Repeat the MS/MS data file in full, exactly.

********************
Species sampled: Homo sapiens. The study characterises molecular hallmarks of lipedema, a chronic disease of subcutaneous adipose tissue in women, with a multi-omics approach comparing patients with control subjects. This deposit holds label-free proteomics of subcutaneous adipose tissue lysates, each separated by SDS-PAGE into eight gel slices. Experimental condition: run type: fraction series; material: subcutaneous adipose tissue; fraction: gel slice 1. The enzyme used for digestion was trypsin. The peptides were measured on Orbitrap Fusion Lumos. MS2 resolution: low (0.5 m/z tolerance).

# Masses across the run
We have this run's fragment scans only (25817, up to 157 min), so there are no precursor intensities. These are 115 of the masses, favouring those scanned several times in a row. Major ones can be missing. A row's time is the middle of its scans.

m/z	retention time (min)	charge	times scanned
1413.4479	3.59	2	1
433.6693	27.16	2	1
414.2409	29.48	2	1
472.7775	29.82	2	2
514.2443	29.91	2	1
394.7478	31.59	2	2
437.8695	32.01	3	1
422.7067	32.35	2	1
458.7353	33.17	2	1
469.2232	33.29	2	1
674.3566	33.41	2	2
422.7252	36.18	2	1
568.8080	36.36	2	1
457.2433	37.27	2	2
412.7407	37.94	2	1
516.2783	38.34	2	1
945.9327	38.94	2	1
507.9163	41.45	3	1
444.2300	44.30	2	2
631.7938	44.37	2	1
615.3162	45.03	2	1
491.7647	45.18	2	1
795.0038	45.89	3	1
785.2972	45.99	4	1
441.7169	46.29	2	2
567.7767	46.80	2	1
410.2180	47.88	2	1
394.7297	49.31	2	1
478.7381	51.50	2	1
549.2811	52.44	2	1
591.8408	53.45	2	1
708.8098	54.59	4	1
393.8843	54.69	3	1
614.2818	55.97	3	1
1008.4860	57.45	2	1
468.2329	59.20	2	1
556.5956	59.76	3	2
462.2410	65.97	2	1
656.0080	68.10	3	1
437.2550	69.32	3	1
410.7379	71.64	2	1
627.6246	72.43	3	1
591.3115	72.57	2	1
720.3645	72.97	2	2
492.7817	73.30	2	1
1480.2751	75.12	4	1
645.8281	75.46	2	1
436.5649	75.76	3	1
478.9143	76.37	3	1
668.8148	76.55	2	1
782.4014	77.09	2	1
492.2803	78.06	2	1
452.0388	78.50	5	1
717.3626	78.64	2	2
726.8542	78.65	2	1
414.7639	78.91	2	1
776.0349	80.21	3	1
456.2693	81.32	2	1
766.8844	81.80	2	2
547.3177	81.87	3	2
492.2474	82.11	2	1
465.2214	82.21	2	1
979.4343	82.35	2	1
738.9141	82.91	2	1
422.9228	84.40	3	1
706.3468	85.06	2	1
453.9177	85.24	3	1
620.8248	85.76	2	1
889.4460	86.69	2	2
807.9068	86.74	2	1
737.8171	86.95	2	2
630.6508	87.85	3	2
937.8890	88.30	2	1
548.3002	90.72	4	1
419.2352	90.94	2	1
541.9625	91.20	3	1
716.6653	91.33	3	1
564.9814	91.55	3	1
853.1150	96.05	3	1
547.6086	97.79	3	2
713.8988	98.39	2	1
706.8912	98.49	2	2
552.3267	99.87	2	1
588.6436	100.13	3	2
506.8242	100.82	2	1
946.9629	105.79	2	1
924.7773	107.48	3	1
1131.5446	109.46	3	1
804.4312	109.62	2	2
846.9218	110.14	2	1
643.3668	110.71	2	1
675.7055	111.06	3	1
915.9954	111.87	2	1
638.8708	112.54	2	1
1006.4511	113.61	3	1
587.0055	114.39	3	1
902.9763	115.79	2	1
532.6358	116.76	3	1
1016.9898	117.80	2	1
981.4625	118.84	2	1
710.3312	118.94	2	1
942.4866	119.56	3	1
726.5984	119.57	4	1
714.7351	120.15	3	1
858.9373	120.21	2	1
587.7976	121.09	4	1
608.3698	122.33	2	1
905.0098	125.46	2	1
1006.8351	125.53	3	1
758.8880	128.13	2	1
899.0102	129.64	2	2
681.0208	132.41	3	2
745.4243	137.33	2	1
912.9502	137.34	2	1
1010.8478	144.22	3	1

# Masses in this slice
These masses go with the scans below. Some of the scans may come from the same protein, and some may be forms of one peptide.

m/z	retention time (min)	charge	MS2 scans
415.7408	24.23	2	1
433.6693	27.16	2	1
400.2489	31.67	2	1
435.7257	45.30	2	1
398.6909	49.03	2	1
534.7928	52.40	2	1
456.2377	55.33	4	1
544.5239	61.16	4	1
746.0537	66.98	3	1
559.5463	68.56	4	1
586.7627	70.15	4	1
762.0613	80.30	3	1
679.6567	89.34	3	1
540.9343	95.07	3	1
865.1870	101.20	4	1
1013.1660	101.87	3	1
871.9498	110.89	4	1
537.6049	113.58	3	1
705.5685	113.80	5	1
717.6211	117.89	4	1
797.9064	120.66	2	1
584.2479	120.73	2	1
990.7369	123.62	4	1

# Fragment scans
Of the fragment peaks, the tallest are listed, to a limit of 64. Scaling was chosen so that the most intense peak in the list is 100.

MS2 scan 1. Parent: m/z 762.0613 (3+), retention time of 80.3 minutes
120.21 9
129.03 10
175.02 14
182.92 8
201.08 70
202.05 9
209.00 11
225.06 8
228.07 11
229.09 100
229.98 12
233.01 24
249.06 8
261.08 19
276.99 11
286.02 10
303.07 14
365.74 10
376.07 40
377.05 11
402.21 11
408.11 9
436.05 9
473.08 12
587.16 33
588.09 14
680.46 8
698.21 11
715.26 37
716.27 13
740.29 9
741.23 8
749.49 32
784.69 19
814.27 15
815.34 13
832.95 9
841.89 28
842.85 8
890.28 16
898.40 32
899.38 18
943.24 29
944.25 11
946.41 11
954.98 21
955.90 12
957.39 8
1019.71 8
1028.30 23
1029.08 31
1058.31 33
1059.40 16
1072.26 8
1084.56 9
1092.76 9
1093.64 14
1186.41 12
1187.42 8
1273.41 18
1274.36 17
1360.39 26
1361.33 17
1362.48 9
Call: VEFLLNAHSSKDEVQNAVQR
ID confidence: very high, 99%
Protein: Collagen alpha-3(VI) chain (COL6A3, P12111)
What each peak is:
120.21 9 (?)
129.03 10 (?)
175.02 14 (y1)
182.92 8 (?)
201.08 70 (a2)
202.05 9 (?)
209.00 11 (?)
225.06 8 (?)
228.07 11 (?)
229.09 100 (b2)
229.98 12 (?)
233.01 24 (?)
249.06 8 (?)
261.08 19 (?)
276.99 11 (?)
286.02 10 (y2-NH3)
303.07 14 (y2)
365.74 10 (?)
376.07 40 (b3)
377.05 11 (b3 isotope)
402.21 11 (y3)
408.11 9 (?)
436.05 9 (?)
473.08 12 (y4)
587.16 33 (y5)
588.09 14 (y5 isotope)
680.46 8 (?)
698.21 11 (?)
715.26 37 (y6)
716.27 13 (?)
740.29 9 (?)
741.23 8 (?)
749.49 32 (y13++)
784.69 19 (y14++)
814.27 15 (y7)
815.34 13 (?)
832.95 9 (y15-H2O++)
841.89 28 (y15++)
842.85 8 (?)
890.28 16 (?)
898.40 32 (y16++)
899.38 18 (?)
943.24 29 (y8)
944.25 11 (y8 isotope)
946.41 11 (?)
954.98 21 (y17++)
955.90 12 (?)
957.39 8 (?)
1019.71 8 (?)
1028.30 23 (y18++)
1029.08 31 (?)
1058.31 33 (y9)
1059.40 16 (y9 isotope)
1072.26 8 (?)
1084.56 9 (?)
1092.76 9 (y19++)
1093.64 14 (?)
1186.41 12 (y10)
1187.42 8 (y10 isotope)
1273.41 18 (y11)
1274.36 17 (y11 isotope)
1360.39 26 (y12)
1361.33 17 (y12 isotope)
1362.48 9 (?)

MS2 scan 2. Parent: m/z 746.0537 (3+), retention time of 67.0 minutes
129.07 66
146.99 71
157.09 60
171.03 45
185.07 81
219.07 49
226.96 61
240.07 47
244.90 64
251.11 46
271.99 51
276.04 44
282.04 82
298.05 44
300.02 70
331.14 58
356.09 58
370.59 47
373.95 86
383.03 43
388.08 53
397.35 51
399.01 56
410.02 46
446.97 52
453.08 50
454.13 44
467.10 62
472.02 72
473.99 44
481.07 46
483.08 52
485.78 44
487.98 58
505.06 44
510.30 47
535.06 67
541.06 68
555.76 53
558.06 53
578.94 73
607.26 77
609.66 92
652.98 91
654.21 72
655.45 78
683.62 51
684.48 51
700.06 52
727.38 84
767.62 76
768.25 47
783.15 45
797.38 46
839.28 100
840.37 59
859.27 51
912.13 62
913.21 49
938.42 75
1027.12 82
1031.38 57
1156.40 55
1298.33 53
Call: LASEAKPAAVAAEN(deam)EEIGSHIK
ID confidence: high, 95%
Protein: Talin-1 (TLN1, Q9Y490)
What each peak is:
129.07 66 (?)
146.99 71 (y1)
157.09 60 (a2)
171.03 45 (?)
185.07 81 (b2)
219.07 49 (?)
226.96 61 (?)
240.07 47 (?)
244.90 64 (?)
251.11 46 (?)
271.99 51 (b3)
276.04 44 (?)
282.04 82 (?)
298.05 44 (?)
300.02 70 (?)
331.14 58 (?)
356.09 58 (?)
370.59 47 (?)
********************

Species sampled: Homo sapiens. The study characterises molecular hallmarks of lipedema, a chronic disease of subcutaneous adipose tissue in women, with a multi-omics approach comparing patients with control subjects. This deposit holds label-free proteomics of subcutaneous adipose tissue lysates, each separated by SDS-PAGE into eight gel slices. Experimental condition: run type: fraction series; material: subcutaneous adipose tissue; fraction: gel slice 1. The enzyme used for digestion was trypsin. The peptides were measured on Orbitrap Fusion Lumos. MS2 resolution: low (0.5 m/z tolerance).

# Masses across the run
We have this run's fragment scans only (25817, up to 157 min), so there are no precursor intensities. These are 115 of the masses, favouring those scanned several times in a row. Major ones can be missing. A row's time is the middle of its scans.

m/z	retention time (min)	charge	times scanned
1413.4479	3.59	2	1
433.6693	27.16	2	1
414.2409	29.48	2	1
472.7775	29.82	2	2
514.2443	29.91	2	1
394.7478	31.59	2	2
437.8695	32.01	3	1
422.7067	32.35	2	1
458.7353	33.17	2	1
469.2232	33.29	2	1
674.3566	33.41	2	2
422.7252	36.18	2	1
568.8080	36.36	2	1
457.2433	37.27	2	2
412.7407	37.94	2	1
516.2783	38.34	2	1
945.9327	38.94	2	1
507.9163	41.45	3	1
444.2300	44.30	2	2
631.7938	44.37	2	1
615.3162	45.03	2	1
491.7647	45.18	2	1
795.0038	45.89	3	1
785.2972	45.99	4	1
441.7169	46.29	2	2
567.7767	46.80	2	1
410.2180	47.88	2	1
394.7297	49.31	2	1
478.7381	51.50	2	1
549.2811	52.44	2	1
591.8408	53.45	2	1
708.8098	54.59	4	1
393.8843	54.69	3	1
614.2818	55.97	3	1
1008.4860	57.45	2	1
468.2329	59.20	2	1
556.5956	59.76	3	2
462.2410	65.97	2	1
656.0080	68.10	3	1
437.2550	69.32	3	1
410.7379	71.64	2	1
627.6246	72.43	3	1
591.3115	72.57	2	1
720.3645	72.97	2	2
492.7817	73.30	2	1
1480.2751	75.12	4	1
645.8281	75.46	2	1
436.5649	75.76	3	1
478.9143	76.37	3	1
668.8148	76.55	2	1
782.4014	77.09	2	1
492.2803	78.06	2	1
452.0388	78.50	5	1
717.3626	78.64	2	2
726.8542	78.65	2	1
414.7639	78.91	2	1
776.0349	80.21	3	1
456.2693	81.32	2	1
766.8844	81.80	2	2
547.3177	81.87	3	2
492.2474	82.11	2	1
465.2214	82.21	2	1
979.4343	82.35	2	1
738.9141	82.91	2	1
422.9228	84.40	3	1
706.3468	85.06	2	1
453.9177	85.24	3	1
620.8248	85.76	2	1
889.4460	86.69	2	2
807.9068	86.74	2	1
737.8171	86.95	2	2
630.6508	87.85	3	2
937.8890	88.30	2	1
548.3002	90.72	4	1
419.2352	90.94	2	1
541.9625	91.20	3	1
716.6653	91.33	3	1
564.9814	91.55	3	1
853.1150	96.05	3	1
547.6086	97.79	3	2
713.8988	98.39	2	1
706.8912	98.49	2	2
552.3267	99.87	2	1
588.6436	100.13	3	2
506.8242	100.82	2	1
946.9629	105.79	2	1
924.7773	107.48	3	1
1131.5446	109.46	3	1
804.4312	109.62	2	2
846.9218	110.14	2	1
643.3668	110.71	2	1
675.7055	111.06	3	1
915.9954	111.87	2	1
638.8708	112.54	2	1
1006.4511	113.61	3	1
587.0055	114.39	3	1
902.9763	115.79	2	1
532.6358	116.76	3	1
1016.9898	117.80	2	1
981.4625	118.84	2	1
710.3312	118.94	2	1
942.4866	119.56	3	1
726.5984	119.57	4	1
714.7351	120.15	3	1
858.9373	120.21	2	1
587.7976	121.09	4	1
608.3698	122.33	2	1
905.0098	125.46	2	1
1006.8351	125.53	3	1
758.8880	128.13	2	1
899.0102	129.64	2	2
681.0208	132.41	3	2
745.4243	137.33	2	1
912.9502	137.34	2	1
1010.8478	144.22	3	1

# Masses in this slice
These masses go with the scans below. Some of the scans may come from the same protein, and some may be forms of one peptide.

m/z	retention time (min)	charge	MS2 scans
415.7408	24.23	2	1
433.6693	27.16	2	1
400.2489	31.67	2	1
435.7257	45.30	2	1
398.6909	49.03	2	1
534.7928	52.40	2	1
456.2377	55.33	4	1
544.5239	61.16	4	1
746.0537	66.98	3	1
559.5463	68.56	4	1
586.7627	70.15	4	1
762.0613	80.30	3	1
679.6567	89.34	3	1
540.9343	95.07	3	1
865.1870	101.20	4	1
1013.1660	101.87	3	1
871.9498	110.89	4	1
537.6049	113.58	3	1
705.5685	113.80	5	1
717.6211	117.89	4	1
797.9064	120.66	2	1
584.2479	120.73	2	1
990.7369	123.62	4	1

# Fragment scans
Of the fragment peaks, the tallest are listed, to a limit of 64. Scaling was chosen so that the most intense peak in the list is 100.

MS2 scan 1. Parent: m/z 762.0613 (3+), retention time of 80.3 minutes
120.21 9
129.03 10
175.02 14
182.92 8
201.08 70
202.05 9
209.00 11
225.06 8
228.07 11
229.09 100
229.98 12
233.01 24
249.06 8
261.08 19
276.99 11
286.02 10
303.07 14
365.74 10
376.07 40
377.05 11
402.21 11
408.11 9
436.05 9
473.08 12
587.16 33
588.09 14
680.46 8
698.21 11
715.26 37
716.27 13
740.29 9
741.23 8
749.49 32
784.69 19
814.27 15
815.34 13
832.95 9
841.89 28
842.85 8
890.28 16
898.40 32
899.38 18
943.24 29
944.25 11
946.41 11
954.98 21
955.90 12
957.39 8
1019.71 8
1028.30 23
1029.08 31
1058.31 33
1059.40 16
1072.26 8
1084.56 9
1092.76 9
1093.64 14
1186.41 12
1187.42 8
1273.41 18
1274.36 17
1360.39 26
1361.33 17
1362.48 9
Call: VEFLLNAHSSKDEVQNAVQR
ID confidence: very high, 99%
Protein: Collagen alpha-3(VI) chain (COL6A3, P12111)
What each peak is:
120.21 9 (?)
129.03 10 (?)
175.02 14 (y1)
182.92 8 (?)
201.08 70 (a2)
202.05 9 (?)
209.00 11 (?)
225.06 8 (?)
228.07 11 (?)
229.09 100 (b2)
229.98 12 (?)
233.01 24 (?)
249.06 8 (?)
261.08 19 (?)
276.99 11 (?)
286.02 10 (y2-NH3)
303.07 14 (y2)
365.74 10 (?)
376.07 40 (b3)
377.05 11 (b3 isotope)
402.21 11 (y3)
408.11 9 (?)
436.05 9 (?)
473.08 12 (y4)
587.16 33 (y5)
588.09 14 (y5 isotope)
680.46 8 (?)
698.21 11 (?)
715.26 37 (y6)
716.27 13 (?)
740.29 9 (?)
741.23 8 (?)
749.49 32 (y13++)
784.69 19 (y14++)
814.27 15 (y7)
815.34 13 (?)
832.95 9 (y15-H2O++)
841.89 28 (y15++)
842.85 8 (?)
890.28 16 (?)
898.40 32 (y16++)
899.38 18 (?)
943.24 29 (y8)
944.25 11 (y8 isotope)
946.41 11 (?)
954.98 21 (y17++)
955.90 12 (?)
957.39 8 (?)
1019.71 8 (?)
1028.30 23 (y18++)
1029.08 31 (?)
1058.31 33 (y9)
1059.40 16 (y9 isotope)
1072.26 8 (?)
1084.56 9 (?)
1092.76 9 (y19++)
1093.64 14 (?)
1186.41 12 (y10)
1187.42 8 (y10 isotope)
1273.41 18 (y11)
1274.36 17 (y11 isotope)
1360.39 26 (y12)
1361.33 17 (y12 isotope)
1362.48 9 (?)

MS2 scan 2. Parent: m/z 746.0537 (3+), retention time of 67.0 minutes
129.07 66
146.99 71
157.09 60
171.03 45
185.07 81
219.07 49
226.96 61
240.07 47
244.90 64
251.11 46
271.99 51
276.04 44
282.04 82
298.05 44
300.02 70
331.14 58
356.09 58
370.59 47
373.95 86
383.03 43
388.08 53
397.35 51
399.01 56
410.02 46
446.97 52
453.08 50
454.13 44
467.10 62
472.02 72
473.99 44
481.07 46
483.08 52
485.78 44
487.98 58
505.06 44
510.30 47
535.06 67
541.06 68
555.76 53
558.06 53
578.94 73
607.26 77
609.66 92
652.98 91
654.21 72
655.45 78
683.62 51
684.48 51
700.06 52
727.38 84
767.62 76
768.25 47
783.15 45
797.38 46
839.28 100
840.37 59
859.27 51
912.13 62
913.21 49
938.42 75
1027.12 82
1031.38 57
1156.40 55
1298.33 53
Call: LASEAKPAAVAAEN(deam)EEIGSHIK
ID confidence: high, 95%
Protein: Talin-1 (TLN1, Q9Y490)
What each peak is:
129.07 66 (?)
146.99 71 (y1)
157.09 60 (a2)
171.03 45 (?)
185.07 81 (b2)
219.07 49 (?)
226.96 61 (?)
240.07 47 (?)
244.90 64 (?)
251.11 46 (?)
271.99 51 (b3)
276.04 44 (?)
282.04 82 (?)
298.05 44 (?)
300.02 70 (?)
331.14 58 (?)
356.09 58 (?)
370.59 47 (?)